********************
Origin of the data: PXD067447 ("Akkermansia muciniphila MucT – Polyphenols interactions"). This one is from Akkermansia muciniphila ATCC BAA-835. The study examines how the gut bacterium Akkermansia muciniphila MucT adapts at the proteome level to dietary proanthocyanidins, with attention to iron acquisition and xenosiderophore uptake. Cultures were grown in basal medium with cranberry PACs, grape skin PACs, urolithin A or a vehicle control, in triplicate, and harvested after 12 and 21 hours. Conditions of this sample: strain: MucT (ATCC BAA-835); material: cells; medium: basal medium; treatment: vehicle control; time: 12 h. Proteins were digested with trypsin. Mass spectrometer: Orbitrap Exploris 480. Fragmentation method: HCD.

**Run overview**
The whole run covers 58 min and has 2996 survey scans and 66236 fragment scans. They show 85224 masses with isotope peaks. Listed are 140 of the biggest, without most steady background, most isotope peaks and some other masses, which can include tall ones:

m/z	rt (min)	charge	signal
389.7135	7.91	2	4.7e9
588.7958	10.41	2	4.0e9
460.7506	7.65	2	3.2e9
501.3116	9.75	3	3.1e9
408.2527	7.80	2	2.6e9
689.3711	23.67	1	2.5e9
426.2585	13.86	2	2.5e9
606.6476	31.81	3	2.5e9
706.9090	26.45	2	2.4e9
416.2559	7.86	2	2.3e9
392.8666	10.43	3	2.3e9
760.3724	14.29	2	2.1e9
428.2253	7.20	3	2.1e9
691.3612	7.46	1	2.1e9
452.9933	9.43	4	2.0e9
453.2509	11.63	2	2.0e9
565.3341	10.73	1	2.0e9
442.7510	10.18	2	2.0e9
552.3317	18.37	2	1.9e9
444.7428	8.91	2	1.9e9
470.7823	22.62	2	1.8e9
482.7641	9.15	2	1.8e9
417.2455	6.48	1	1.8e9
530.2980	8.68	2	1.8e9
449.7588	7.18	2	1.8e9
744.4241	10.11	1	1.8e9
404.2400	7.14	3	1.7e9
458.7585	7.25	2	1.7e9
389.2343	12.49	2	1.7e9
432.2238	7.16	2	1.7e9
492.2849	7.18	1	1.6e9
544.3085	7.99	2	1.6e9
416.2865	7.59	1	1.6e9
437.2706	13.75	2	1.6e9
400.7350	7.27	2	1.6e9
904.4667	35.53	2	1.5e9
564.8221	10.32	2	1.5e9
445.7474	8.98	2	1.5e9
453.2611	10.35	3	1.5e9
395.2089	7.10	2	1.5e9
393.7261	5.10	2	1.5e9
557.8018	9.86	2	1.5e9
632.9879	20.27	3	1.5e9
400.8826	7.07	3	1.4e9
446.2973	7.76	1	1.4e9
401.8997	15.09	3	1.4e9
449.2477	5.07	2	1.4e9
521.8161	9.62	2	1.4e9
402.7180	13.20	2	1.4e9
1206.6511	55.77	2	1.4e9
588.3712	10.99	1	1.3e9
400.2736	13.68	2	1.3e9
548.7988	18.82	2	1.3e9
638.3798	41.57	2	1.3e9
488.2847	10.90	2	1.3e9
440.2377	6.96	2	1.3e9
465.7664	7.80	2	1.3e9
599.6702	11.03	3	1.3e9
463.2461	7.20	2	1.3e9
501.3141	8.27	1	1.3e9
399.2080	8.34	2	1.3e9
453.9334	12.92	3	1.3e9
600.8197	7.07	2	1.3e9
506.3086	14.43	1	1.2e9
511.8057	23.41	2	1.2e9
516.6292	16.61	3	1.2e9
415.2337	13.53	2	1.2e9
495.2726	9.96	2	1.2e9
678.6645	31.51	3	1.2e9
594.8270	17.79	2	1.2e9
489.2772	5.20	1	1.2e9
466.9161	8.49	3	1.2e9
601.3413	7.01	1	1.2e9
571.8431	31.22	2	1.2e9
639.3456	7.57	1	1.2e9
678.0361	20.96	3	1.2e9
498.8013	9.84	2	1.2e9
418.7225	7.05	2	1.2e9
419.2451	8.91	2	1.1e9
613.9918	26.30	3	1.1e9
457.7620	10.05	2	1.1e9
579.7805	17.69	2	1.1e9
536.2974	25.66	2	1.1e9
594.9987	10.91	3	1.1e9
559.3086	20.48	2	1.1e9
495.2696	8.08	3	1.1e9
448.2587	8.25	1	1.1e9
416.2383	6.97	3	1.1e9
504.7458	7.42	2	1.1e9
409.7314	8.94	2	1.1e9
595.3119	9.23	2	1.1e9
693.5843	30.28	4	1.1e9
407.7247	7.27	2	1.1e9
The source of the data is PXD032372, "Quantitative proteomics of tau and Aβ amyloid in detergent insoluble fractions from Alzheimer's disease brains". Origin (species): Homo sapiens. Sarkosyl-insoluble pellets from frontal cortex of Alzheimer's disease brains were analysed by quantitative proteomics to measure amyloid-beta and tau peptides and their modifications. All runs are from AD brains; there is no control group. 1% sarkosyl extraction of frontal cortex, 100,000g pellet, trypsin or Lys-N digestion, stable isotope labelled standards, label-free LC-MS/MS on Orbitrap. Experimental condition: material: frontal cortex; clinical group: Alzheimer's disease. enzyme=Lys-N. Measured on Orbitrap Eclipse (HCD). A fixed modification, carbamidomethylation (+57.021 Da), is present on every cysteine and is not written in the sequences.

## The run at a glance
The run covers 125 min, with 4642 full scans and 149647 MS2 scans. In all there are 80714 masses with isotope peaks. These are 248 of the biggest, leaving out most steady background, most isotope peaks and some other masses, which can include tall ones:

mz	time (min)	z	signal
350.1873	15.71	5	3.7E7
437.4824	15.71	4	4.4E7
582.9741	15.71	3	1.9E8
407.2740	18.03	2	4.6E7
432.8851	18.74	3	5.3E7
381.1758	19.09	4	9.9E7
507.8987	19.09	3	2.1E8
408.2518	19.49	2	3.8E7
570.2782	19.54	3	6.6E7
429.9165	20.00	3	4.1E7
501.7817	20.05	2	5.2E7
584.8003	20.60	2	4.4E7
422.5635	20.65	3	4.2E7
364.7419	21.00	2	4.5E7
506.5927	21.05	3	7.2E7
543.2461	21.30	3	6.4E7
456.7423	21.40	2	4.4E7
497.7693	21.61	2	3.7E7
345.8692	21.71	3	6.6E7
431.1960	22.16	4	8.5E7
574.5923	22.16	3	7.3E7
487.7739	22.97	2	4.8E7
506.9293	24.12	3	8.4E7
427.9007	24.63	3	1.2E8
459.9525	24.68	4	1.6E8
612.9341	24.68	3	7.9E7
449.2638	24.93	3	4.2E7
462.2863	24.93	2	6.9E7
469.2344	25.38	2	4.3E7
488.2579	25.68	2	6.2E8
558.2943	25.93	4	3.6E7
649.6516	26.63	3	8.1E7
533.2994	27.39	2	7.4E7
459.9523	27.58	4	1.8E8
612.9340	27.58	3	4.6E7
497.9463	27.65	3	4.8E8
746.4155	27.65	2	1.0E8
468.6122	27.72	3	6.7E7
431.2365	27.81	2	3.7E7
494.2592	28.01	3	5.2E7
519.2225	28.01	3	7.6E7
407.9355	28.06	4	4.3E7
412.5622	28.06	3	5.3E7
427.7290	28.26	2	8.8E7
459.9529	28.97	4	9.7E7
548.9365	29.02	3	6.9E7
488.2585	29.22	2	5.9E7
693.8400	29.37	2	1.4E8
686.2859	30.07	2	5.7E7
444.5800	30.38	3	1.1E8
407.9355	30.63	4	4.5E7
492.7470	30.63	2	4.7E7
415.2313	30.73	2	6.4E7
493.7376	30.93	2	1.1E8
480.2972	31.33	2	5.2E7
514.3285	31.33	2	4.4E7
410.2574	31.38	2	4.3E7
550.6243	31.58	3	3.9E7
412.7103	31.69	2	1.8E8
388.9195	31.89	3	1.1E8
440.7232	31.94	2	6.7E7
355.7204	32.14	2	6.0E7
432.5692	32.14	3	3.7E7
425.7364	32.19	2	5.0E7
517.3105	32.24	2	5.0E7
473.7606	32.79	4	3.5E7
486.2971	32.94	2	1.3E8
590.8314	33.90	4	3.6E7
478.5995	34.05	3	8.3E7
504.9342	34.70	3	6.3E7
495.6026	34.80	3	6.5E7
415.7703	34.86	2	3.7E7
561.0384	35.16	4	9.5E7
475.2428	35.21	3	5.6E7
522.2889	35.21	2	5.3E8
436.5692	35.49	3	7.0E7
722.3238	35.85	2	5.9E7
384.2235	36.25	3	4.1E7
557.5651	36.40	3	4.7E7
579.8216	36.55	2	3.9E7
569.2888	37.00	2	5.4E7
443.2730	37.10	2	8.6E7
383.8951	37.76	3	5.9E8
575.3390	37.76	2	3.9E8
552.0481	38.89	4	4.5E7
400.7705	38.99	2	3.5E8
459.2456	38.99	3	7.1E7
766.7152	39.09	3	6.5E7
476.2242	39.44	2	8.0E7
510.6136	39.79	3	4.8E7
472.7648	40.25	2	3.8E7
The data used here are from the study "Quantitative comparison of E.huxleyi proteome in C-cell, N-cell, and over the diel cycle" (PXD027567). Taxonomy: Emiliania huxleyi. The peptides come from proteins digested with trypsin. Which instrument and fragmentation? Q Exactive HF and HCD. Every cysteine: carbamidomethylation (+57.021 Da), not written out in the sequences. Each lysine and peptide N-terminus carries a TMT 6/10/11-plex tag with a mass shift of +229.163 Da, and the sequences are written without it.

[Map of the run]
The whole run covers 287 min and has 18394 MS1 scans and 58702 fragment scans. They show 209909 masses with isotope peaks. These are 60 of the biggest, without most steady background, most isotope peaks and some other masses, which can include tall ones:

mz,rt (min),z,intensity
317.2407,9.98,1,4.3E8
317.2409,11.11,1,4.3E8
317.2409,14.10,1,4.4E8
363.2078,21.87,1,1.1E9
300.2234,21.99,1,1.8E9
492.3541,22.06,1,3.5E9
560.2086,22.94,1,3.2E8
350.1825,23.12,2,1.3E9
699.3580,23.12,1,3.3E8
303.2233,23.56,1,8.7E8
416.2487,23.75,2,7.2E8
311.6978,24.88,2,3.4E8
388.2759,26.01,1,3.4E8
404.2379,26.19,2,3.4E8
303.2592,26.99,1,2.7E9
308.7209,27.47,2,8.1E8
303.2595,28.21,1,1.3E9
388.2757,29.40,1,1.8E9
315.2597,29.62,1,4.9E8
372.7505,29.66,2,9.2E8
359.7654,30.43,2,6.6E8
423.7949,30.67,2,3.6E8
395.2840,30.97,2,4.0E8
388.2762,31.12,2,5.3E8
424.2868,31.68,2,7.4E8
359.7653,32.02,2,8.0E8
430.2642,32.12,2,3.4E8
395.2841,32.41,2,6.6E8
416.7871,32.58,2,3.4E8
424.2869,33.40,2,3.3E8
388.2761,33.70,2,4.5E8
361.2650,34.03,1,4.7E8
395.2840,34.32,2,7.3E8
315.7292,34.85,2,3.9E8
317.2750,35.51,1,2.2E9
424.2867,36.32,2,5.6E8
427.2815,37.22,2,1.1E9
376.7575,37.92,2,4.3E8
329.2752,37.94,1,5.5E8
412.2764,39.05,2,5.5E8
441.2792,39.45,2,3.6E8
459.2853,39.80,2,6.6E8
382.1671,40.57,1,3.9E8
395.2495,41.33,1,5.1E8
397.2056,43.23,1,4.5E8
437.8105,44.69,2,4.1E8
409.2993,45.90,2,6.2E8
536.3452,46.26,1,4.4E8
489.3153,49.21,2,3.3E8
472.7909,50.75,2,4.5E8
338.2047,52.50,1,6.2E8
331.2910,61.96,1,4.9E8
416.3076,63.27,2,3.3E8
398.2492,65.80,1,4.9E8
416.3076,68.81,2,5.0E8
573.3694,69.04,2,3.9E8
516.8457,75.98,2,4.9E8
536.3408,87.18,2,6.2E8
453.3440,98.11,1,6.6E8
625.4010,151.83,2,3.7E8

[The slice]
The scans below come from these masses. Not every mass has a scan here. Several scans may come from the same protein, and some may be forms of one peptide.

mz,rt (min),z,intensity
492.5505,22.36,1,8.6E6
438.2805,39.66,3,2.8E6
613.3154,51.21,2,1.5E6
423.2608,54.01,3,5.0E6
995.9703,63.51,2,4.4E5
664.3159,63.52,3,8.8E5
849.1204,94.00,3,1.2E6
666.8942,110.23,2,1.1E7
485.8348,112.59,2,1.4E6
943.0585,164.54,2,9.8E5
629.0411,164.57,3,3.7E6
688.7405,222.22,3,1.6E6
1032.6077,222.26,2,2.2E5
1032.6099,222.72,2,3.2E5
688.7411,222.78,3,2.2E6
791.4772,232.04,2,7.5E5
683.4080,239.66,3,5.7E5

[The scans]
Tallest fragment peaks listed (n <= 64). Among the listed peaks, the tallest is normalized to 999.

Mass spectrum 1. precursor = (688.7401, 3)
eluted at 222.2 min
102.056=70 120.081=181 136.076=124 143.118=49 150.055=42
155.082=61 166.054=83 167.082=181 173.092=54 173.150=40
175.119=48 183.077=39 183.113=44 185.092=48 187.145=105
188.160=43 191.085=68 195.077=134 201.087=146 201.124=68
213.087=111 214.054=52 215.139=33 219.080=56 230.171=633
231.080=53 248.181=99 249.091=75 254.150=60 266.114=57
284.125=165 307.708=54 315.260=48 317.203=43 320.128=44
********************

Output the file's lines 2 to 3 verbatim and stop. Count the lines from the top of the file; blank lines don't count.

**Run overview**
The whole run covers 58 min and has 2996 survey scans and 66236 fragment scans. They show 85224 masses with isotope peaks. Listed are 140 of the biggest, without most steady background, most isotope peaks and some other masses, which can include tall ones: